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Aimé Césaire (1913 - )


Aimé Fernand David Césaire (born June 20, 1913 in Basse-Pointe, Martinique) is a Martiniquen poet and politician.

In 1945, he was elected legislative Assembly member from Martinique, as a member of the Communist party. Later that year he was elected mayor of Fort-de-France. Aimé Césaire remains one of the most famous black contemporary writers. His writings reflect his passion for civic and social engagement. He is the author of a famous Discours sur le colonialisme (1950) first published in the French review Présence Africaine. --http://en.wikipedia.org/wiki/Aim%E9_C%E9saire [May 2005]


Aime Cesaire was born in 1913 in Martinique in the French Caribbean. He left for Paris in 1931 at the age of 18 with a scholarship for school. During his time at the Lycee Louis-le Grand, he helped found a student publication, Etudiant Noir. In 1936 Cesaire started working on his famed piece "Cahier" which was not published until 1939. He married fellow student Suzanne Roussi in 1937, and the couple moved back to Martinique with their son in 1939. Both Aime and Suzanne got jobs at the Lycee Schoelcher. In 1945 Cesaire began his political career when he was elected mayor of Fort-de-France and deputy in the Constituent Assembly on the French Communist Party ticket. During the 1940s, Cesaire was busy writing and publishing many collections of his work. He seemed to be influenced by art because he wrote a tribute to a painter named Wilfredo Lam and one of his collections has illustrations by Pablo Picasso (Cesaire xxxviii). In 1956 Aime Cesaire resigned from the French Communist Party and two years later he began the "Parti Progressiste Martiniquais." During these years Cesaire attended two conferences for "Negro Writers and Artists" in Paris. In 1968 he published the first version of Une Tempete, "a radical adaptation of Shakespeare's play The Tempest" (Davis xvi). He continued on with his writings of poetry and plays and retired from politics in 1993. All of Cesaire's writings are in French with a limited number having English translations. -- http://www.emory.edu/ENGLISH/Bahri/Cesaire.html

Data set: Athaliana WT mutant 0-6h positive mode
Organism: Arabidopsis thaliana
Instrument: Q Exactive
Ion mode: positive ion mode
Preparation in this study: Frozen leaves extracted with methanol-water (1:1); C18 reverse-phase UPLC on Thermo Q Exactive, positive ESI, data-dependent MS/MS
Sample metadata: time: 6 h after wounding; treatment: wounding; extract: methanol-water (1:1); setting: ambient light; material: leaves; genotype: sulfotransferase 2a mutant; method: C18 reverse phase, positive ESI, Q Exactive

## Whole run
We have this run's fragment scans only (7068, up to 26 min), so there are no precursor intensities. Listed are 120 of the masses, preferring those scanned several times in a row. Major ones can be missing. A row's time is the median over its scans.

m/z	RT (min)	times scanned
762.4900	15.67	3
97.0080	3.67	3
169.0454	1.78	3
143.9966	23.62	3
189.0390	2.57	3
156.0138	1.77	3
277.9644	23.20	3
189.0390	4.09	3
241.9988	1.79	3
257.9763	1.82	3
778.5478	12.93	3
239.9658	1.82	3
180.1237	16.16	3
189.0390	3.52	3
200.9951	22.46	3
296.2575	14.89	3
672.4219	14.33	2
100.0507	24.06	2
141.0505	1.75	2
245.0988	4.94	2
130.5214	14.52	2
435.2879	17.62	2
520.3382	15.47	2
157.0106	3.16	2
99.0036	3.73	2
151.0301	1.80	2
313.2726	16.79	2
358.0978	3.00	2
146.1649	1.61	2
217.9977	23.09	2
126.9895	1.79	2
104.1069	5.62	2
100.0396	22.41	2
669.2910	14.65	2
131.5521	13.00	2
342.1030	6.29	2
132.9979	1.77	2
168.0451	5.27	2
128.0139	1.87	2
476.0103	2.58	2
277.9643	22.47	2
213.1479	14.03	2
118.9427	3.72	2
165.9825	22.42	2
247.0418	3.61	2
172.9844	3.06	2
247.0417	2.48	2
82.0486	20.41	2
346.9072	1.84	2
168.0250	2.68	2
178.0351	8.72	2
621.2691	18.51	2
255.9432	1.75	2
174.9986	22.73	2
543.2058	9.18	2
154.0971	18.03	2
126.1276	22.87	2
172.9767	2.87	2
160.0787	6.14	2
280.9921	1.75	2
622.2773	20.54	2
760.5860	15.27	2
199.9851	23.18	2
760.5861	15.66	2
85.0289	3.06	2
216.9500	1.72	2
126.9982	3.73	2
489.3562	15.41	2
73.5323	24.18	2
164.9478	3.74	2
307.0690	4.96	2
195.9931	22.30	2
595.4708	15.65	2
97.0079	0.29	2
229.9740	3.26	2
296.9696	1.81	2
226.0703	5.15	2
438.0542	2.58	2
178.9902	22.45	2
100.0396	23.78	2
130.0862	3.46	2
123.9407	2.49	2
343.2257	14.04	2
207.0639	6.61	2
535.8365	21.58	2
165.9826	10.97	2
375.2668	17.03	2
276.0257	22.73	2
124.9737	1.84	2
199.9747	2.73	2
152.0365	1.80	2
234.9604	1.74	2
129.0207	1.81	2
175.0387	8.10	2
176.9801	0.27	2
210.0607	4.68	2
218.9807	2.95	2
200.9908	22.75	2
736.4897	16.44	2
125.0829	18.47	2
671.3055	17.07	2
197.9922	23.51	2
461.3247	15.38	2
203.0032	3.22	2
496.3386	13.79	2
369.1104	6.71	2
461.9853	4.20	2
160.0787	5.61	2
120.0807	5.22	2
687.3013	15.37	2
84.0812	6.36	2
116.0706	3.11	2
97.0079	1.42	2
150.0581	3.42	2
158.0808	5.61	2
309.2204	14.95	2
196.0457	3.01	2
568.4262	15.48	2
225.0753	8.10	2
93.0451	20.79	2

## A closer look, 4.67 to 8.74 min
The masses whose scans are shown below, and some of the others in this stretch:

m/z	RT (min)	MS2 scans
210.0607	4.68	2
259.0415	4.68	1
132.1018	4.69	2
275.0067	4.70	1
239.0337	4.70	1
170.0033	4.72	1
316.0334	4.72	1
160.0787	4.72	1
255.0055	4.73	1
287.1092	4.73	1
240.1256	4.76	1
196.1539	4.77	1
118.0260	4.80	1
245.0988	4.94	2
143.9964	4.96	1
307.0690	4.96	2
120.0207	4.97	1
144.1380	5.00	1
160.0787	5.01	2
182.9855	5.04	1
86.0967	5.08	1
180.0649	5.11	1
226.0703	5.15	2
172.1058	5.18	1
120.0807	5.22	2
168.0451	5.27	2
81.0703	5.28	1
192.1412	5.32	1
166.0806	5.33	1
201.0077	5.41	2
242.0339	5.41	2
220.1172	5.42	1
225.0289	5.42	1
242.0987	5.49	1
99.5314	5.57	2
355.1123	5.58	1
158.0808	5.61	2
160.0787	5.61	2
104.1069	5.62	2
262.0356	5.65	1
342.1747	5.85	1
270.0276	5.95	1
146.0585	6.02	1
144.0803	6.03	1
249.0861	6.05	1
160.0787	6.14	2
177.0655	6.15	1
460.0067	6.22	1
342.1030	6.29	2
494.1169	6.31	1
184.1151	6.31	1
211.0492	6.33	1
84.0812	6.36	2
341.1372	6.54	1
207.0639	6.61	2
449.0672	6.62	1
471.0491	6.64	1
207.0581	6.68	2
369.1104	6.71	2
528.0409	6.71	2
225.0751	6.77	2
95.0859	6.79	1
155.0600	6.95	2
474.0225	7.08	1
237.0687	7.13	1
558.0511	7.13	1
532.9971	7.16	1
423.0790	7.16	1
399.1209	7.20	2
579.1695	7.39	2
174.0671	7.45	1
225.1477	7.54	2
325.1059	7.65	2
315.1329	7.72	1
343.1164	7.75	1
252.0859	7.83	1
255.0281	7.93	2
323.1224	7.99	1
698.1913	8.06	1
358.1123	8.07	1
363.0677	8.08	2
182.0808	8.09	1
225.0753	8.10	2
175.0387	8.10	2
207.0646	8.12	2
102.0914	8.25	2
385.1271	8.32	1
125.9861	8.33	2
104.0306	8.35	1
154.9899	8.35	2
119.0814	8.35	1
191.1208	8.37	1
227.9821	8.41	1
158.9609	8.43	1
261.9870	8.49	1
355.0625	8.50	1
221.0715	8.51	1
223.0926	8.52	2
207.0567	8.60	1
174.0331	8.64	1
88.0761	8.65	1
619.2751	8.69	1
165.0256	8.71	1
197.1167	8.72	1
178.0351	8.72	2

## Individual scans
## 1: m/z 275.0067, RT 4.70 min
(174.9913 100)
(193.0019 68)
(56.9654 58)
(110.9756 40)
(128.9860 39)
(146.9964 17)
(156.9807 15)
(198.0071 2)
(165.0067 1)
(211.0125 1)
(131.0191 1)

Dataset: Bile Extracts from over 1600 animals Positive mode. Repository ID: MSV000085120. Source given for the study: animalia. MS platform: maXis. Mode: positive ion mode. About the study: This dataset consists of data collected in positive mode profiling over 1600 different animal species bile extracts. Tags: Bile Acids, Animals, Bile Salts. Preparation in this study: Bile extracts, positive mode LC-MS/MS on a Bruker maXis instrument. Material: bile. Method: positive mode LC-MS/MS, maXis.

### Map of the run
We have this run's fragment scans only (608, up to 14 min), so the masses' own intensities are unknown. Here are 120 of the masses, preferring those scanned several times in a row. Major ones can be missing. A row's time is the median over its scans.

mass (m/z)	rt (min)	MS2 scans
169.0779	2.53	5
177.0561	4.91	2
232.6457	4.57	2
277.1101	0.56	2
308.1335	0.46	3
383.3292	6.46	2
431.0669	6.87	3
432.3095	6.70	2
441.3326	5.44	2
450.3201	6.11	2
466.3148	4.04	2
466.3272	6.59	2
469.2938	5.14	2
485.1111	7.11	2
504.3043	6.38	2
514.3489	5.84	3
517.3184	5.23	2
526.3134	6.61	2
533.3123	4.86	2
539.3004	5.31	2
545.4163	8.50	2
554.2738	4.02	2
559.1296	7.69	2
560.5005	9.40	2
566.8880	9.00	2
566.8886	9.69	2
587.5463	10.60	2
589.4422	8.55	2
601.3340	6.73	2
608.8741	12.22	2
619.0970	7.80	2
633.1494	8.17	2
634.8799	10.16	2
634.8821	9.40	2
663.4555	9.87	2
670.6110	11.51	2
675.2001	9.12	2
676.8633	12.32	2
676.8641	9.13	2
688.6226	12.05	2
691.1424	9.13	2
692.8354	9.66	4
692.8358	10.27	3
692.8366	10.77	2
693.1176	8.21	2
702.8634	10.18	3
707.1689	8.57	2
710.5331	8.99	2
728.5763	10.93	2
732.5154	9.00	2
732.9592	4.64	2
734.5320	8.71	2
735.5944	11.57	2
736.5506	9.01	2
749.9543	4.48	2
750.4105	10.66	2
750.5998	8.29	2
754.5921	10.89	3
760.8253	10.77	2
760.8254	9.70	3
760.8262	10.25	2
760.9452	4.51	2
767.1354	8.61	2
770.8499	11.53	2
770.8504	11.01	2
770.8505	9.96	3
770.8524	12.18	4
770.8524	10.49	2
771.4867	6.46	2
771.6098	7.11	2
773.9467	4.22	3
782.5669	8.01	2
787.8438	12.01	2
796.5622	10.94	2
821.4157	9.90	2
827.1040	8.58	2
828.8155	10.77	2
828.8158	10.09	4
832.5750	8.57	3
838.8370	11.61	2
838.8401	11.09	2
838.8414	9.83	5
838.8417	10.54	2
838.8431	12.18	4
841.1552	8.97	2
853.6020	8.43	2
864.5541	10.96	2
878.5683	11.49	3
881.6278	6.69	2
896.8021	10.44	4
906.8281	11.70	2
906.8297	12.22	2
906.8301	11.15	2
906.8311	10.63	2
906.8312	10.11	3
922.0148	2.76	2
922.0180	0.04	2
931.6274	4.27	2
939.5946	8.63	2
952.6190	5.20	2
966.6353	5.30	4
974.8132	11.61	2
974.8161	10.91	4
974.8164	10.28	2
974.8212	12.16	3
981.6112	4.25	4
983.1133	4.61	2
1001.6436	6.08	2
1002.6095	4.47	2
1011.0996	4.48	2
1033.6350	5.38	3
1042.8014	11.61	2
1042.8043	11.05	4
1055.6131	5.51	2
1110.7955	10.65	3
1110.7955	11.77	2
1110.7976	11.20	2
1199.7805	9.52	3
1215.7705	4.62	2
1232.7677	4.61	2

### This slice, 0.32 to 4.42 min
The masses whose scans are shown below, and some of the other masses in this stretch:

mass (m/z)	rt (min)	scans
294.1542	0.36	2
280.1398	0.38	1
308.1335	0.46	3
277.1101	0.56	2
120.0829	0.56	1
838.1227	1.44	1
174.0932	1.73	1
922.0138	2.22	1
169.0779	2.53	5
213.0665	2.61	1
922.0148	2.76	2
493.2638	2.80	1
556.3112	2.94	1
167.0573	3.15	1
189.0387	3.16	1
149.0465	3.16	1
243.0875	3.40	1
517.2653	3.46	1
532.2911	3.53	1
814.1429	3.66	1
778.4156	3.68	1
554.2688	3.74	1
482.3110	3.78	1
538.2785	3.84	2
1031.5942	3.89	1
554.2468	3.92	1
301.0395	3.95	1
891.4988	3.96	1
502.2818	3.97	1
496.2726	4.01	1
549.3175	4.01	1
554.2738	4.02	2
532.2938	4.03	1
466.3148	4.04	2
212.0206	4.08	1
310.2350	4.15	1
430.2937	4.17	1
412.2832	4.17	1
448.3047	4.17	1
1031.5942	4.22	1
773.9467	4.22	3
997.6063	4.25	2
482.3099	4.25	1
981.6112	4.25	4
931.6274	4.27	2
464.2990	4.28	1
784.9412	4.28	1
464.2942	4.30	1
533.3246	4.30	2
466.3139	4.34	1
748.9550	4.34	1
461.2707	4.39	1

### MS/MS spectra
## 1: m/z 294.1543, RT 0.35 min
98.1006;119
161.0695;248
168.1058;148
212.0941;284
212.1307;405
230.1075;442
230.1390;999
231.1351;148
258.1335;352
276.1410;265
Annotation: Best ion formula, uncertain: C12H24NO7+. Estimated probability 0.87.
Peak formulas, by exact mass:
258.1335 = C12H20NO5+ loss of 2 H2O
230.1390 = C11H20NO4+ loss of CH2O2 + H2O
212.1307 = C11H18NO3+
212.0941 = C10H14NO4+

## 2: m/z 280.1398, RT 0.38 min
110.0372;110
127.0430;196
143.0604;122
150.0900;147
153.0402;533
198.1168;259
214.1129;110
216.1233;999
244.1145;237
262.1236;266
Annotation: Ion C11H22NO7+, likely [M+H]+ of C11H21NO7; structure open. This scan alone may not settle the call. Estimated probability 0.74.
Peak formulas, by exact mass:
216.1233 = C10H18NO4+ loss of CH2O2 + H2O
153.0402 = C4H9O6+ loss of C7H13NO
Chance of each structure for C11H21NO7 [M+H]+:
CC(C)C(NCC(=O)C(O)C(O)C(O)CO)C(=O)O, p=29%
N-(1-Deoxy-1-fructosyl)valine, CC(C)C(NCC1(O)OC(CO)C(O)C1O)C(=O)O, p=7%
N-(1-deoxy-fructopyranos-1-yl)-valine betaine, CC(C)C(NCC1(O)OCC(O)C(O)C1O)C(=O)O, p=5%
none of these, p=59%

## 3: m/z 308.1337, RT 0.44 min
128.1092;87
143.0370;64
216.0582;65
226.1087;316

Marcus Garvey

The work of another Caribbean, Marcus Garvey, though unknown to Cesaire in 1939, prefigures the concept of Negritude in more than one respect. Garvey's critique of an assimilationist black middle class announces that of French Antilleans such as Lero and Cesaire, while his revalorization of African culture is similar to both Cesaire's and Senghor's subsequent development of Negritude. "Negroes," Garvey implored, "teach your children that they are direct descendants of the greatest and proudest race who ever peopled the earth." In 1933 the Jamaican Leonard Percival Howell founded the Rastafarian movement, striving to "construct the black race economically, the better to serve God." Elsewhere in the Caribbean, Cuban poets allied with the Revista de Estudios Afrocubanos, and Nicolas Guill*n in particular, along with the Cuban painter Wifredo Lam, sought to explore and valorize their African heritage. - Nick Nesbitt [...]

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